BBurago's 1/43 scale "Pocket" series consisted of about thirty six offerings in about sixty separate liveries. These had simple 'Hot Wheels' inspired chrome on hard plastic tires, and no opening features, but were good value for the money (Rixon 2005, p. 76).

Though oriented more to children in price (often selling for only a couple of dollars), 1/43 model detail was excellent and the presentation, like the early Saab 900 or the long lived MCA / Méga Monte Carlo model (one version with Russian MIG sponsorship), were quite attractive (BBurago 2000).

Smaller scales[edit]

Bburago offers several models in 1/64 scale. Most models do not have opening features.

Competition increases and closure[edit]

By the end of the 1990s, BBurago no longer had a main corner on the 1/18 collector market, as many competitors of both high end and low were now producing models. Some of these were Exoto, Maisto, Yatming, Ertl, Mira, Revell, Jouef, Chrono, Anson, and also Mattel, to name a few. Maisto became the main diecast brand in larger scales and began to eclipse most other manufacturers.

Many of these companies had an edge as their products could be produced with far cheaper labour in Thailand and China, while BBurago continued more expensive production in Italy. In October 2005, BBurago declared bankruptcy, and the receivers were called in. Many companies expressed interest in the tooling.

Fortunately, the venerable toy name of BBurago was not left to die, but was finally purchased by Mae Cheong (Maisto) from the bankruptcy court in the beginning of 2006. This essentially marked the end of Italian mass produced (and also one of the last European manufactured) affordable diecast vehicles.

Prior to its closure, the company was also hard hit by an exclusive promotional contract granted to Mattel for the production of model Ferraris. As much money had been invested in the tooling to produce these models, the company was adversely affected. This contract has now changed, and other diecast manufacturers (including BBurago) are again making miniatures of the prancing horse, but at the time this stretched BBurago's finances.

Scale models 1/24 (Italian production)[edit]

Range Rover from BBurago, scale 1/24, italian production


BBurago cars, especially the early 1/24 scale models, are now collectible, and it is thought that the final models issued under the old management will also become similarly prized. Of the early cars, the rarest models are generally considered to be the Lancia Beta sedan introduced under the Martoys name, and the Innocenti Mini 120. The Lamborghini Cheetah 4x4, Renault 4L, Fiat 124 Spyder Abarth, Alfetta GTV and BMW 3.0 CSL "Batmobile" are all also now rare and valuable.

Other collectible BBuragos include some rare promo models, like examples of the Camargue finished in metallic gold green, and at least one model that was issued only in mainland Europe; the Lancia Ypsilon in 1/24. The final 1/18 car issued before bankruptcy was the Peugeot 907 concept car. At the time the company ceased production of all its Ferrari models, a model of the Ferrari 360 Spider in 1/18 scale was about to be introduced. It is thought that a few may have left the factory in Italy (although this is not confirmed).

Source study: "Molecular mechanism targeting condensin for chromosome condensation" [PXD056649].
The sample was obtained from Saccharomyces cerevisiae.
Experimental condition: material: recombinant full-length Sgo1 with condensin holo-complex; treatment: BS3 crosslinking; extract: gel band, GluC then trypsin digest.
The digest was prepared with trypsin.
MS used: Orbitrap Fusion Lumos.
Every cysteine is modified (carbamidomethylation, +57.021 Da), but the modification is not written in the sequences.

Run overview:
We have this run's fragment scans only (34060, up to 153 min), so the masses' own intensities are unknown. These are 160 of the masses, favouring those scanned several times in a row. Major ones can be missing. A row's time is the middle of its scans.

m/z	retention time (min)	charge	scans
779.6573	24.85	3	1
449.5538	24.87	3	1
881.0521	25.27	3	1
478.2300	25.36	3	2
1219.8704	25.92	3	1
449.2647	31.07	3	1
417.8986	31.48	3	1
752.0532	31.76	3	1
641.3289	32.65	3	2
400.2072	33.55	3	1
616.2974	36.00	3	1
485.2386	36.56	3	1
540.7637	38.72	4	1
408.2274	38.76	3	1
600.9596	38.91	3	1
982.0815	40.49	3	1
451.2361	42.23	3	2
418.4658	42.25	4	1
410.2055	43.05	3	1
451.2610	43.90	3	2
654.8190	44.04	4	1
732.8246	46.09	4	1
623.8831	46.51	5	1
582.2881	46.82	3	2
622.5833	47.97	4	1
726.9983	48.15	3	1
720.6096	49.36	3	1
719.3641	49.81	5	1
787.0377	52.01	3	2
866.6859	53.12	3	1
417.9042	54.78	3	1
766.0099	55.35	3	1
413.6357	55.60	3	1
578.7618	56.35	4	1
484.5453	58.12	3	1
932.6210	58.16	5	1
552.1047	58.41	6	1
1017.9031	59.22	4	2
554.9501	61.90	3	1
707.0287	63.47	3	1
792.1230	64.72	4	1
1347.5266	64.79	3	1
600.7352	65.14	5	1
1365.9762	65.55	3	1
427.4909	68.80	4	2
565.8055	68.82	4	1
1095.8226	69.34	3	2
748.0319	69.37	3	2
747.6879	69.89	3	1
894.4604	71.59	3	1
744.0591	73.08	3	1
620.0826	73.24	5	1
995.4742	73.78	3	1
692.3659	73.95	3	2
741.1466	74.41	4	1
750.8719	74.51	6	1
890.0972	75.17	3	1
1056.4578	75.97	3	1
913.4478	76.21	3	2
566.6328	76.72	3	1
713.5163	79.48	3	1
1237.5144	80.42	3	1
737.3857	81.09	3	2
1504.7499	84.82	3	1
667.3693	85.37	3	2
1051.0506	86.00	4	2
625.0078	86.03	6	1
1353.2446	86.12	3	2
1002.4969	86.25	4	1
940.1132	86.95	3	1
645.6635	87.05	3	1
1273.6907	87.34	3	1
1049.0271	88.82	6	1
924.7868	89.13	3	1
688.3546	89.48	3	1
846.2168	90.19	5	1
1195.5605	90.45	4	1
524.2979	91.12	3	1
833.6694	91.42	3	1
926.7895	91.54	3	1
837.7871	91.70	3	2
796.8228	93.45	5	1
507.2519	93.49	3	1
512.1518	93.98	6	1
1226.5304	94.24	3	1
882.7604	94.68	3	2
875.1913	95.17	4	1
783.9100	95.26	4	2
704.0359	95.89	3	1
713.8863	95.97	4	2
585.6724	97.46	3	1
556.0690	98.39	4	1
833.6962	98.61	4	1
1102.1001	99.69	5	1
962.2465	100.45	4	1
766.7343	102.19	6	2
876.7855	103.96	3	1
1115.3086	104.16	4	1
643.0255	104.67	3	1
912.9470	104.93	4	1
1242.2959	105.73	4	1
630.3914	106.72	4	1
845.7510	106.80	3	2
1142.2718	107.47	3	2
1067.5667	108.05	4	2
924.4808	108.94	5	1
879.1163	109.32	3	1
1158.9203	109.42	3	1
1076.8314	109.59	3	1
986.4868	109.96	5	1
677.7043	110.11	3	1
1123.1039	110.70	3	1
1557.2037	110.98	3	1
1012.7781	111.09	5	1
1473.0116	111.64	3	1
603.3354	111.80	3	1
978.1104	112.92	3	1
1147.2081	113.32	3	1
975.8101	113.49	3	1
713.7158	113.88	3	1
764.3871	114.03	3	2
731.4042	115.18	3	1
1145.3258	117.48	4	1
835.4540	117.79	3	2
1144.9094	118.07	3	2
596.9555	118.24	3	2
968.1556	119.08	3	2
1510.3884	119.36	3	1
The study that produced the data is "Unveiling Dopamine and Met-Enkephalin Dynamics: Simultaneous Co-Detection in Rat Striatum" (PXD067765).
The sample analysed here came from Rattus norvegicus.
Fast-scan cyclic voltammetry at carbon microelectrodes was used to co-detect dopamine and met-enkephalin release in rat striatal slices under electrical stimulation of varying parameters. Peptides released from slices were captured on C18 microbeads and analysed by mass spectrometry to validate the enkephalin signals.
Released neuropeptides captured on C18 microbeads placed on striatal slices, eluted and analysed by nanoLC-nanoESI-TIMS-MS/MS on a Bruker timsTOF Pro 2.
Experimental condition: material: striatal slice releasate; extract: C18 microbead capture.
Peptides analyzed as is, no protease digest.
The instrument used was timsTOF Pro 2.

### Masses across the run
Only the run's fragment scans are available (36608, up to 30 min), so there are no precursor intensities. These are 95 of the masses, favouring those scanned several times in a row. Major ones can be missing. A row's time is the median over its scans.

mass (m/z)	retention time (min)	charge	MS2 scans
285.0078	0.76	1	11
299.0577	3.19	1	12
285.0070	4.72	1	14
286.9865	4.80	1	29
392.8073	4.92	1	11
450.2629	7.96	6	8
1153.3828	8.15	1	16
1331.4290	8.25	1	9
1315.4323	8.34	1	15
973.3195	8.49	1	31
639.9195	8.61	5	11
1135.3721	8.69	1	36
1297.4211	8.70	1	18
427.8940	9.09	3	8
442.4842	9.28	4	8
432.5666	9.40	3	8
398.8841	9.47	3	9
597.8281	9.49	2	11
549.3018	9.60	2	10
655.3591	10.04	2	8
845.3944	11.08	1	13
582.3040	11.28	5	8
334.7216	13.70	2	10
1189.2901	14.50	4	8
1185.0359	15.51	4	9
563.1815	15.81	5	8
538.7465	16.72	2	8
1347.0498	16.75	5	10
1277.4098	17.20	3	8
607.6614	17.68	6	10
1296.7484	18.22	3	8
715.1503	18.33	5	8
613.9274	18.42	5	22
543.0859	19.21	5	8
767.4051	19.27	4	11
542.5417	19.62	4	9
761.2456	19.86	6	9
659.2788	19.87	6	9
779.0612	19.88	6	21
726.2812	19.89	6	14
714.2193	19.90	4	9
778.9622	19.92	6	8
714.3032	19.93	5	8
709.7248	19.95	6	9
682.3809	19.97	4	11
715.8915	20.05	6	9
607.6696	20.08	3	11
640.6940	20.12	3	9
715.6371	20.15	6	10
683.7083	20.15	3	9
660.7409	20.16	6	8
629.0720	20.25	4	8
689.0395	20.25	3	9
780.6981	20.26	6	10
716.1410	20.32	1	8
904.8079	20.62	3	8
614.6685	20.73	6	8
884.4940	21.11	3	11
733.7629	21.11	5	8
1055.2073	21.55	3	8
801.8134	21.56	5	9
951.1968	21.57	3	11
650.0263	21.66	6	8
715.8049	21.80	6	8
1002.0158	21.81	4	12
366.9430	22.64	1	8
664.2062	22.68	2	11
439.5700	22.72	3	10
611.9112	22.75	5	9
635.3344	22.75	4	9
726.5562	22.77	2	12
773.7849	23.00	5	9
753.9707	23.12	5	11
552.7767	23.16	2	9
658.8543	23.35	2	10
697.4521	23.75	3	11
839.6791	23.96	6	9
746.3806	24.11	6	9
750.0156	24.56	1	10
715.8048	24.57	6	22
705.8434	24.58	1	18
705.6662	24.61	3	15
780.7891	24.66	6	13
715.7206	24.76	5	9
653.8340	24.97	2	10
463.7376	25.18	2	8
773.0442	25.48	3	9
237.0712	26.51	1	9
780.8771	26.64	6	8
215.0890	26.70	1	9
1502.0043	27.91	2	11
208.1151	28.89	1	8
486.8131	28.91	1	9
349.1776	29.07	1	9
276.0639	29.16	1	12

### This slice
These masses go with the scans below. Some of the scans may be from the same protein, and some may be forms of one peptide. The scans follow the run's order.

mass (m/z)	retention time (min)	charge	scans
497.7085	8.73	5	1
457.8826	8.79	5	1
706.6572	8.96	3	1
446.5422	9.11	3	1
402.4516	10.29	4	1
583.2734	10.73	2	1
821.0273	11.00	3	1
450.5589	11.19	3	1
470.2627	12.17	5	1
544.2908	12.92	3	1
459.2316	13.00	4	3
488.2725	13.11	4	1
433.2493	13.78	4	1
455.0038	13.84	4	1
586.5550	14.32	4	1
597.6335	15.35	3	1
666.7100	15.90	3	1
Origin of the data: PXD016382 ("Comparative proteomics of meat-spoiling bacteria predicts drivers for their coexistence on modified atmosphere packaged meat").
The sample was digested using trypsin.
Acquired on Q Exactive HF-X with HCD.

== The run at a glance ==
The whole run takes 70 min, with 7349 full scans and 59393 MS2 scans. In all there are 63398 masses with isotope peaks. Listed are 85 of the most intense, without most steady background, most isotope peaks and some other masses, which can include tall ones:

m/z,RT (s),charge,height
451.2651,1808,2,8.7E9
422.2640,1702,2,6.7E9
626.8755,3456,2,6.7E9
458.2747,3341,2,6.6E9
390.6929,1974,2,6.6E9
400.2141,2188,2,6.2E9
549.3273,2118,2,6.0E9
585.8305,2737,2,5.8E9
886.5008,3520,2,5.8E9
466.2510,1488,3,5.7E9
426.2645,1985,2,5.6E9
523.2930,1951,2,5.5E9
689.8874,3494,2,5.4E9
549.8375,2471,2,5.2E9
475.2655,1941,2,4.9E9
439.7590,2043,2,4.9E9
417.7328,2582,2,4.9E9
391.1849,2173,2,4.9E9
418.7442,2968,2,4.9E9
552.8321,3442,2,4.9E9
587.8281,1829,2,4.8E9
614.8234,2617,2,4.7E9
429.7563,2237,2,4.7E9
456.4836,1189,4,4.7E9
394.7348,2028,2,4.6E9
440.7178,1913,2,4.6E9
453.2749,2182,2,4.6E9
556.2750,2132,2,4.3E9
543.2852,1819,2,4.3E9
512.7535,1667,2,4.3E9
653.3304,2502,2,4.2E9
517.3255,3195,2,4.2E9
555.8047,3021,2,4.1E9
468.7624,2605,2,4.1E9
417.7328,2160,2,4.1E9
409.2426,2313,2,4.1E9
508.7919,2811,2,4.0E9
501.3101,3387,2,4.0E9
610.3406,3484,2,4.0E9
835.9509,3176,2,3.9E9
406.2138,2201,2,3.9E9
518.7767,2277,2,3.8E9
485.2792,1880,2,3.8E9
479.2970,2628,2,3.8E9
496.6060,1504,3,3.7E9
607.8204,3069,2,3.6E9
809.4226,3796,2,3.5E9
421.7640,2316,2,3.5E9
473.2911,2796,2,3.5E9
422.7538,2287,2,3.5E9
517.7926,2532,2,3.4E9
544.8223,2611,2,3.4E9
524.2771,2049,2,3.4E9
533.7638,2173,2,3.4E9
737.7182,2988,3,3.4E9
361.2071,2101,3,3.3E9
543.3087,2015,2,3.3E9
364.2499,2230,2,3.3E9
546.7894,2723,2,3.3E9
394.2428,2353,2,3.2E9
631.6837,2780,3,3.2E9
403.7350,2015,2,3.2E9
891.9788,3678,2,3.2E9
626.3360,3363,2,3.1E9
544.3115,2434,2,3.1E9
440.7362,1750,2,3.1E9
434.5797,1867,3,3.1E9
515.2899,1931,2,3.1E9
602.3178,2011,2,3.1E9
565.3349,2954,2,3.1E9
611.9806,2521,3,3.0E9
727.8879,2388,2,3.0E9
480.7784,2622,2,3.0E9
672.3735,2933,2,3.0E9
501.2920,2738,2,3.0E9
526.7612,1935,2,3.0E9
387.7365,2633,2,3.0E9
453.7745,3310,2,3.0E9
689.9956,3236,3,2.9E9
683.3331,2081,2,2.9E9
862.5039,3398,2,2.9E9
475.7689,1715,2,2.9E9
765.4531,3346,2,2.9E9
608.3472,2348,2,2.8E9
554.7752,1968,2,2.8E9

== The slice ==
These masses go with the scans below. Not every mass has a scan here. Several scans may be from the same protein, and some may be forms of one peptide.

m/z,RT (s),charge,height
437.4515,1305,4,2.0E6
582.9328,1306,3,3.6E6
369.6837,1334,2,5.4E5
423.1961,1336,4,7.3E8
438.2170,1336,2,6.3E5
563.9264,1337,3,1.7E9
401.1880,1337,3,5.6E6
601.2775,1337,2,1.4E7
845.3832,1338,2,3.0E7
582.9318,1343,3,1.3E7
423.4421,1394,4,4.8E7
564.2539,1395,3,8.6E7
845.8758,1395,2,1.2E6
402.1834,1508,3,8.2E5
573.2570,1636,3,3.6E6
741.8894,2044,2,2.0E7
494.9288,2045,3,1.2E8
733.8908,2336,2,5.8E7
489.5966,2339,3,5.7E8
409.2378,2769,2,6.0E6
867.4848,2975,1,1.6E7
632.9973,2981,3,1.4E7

A Maisto era Bburago tow truck. These newer Bburagos are made in China, not Italy.

In the beginning of 2007, the name was relaunched by May Cheong, which markets Maisto, so the situation is analogous to Mattel owning both Hot Wheels and Matchbox.

In order for both lines to be successful, they must be differentiated in some manner and May Cheong's logical answer was to make BBurago's offerings more European. A count from the two brands' websites in 2011 confirms the two approaches. Out of 64 1/18 scale cars, BBurago only has six models that are not European, or 9%.

Maisto, with 113 total 1/18 scale models, on the other hand, has fifty three non European models or 47% non European. May Cheong bets it can avoid internal competition among brands by having Maisto carry a more global selection of marques. Many of the earlier BBurago models made at the time of the May Cheong takeover are now being produced again in Thailand and China, along with new castings.

By 2011, some models, like the smaller scale "Race and Play" series of "garage" scene Ferraris, were again appearing in retail stores like Toys-R-Us. It appears that no models are made in Italy any longer.


  • BBurago '96. 1996. Annual catalog. Printed in Italy. 80 pages.
  • BBurago 2000. Annual catalog. Printed in Italy. 98 pages.
  • Force, Dr. Edward. 1992. Classic Miniature Vehicles Made in Italy. West Chester, Pennsylvania: Schiffer Publishing. ISBN 0-88740-433-2
  • Richardson, Mike; Richardson, Sue. 1999. Christie's Presents The Magical World of Automotive Toys. San Francisco: Chronicle Books. ISBN 0-8118-2320-2
  • Rixon, Peter. 2005. Miller's Collecting Diecast Vehicles. London: Miller's a Division of Mitchell Beasley.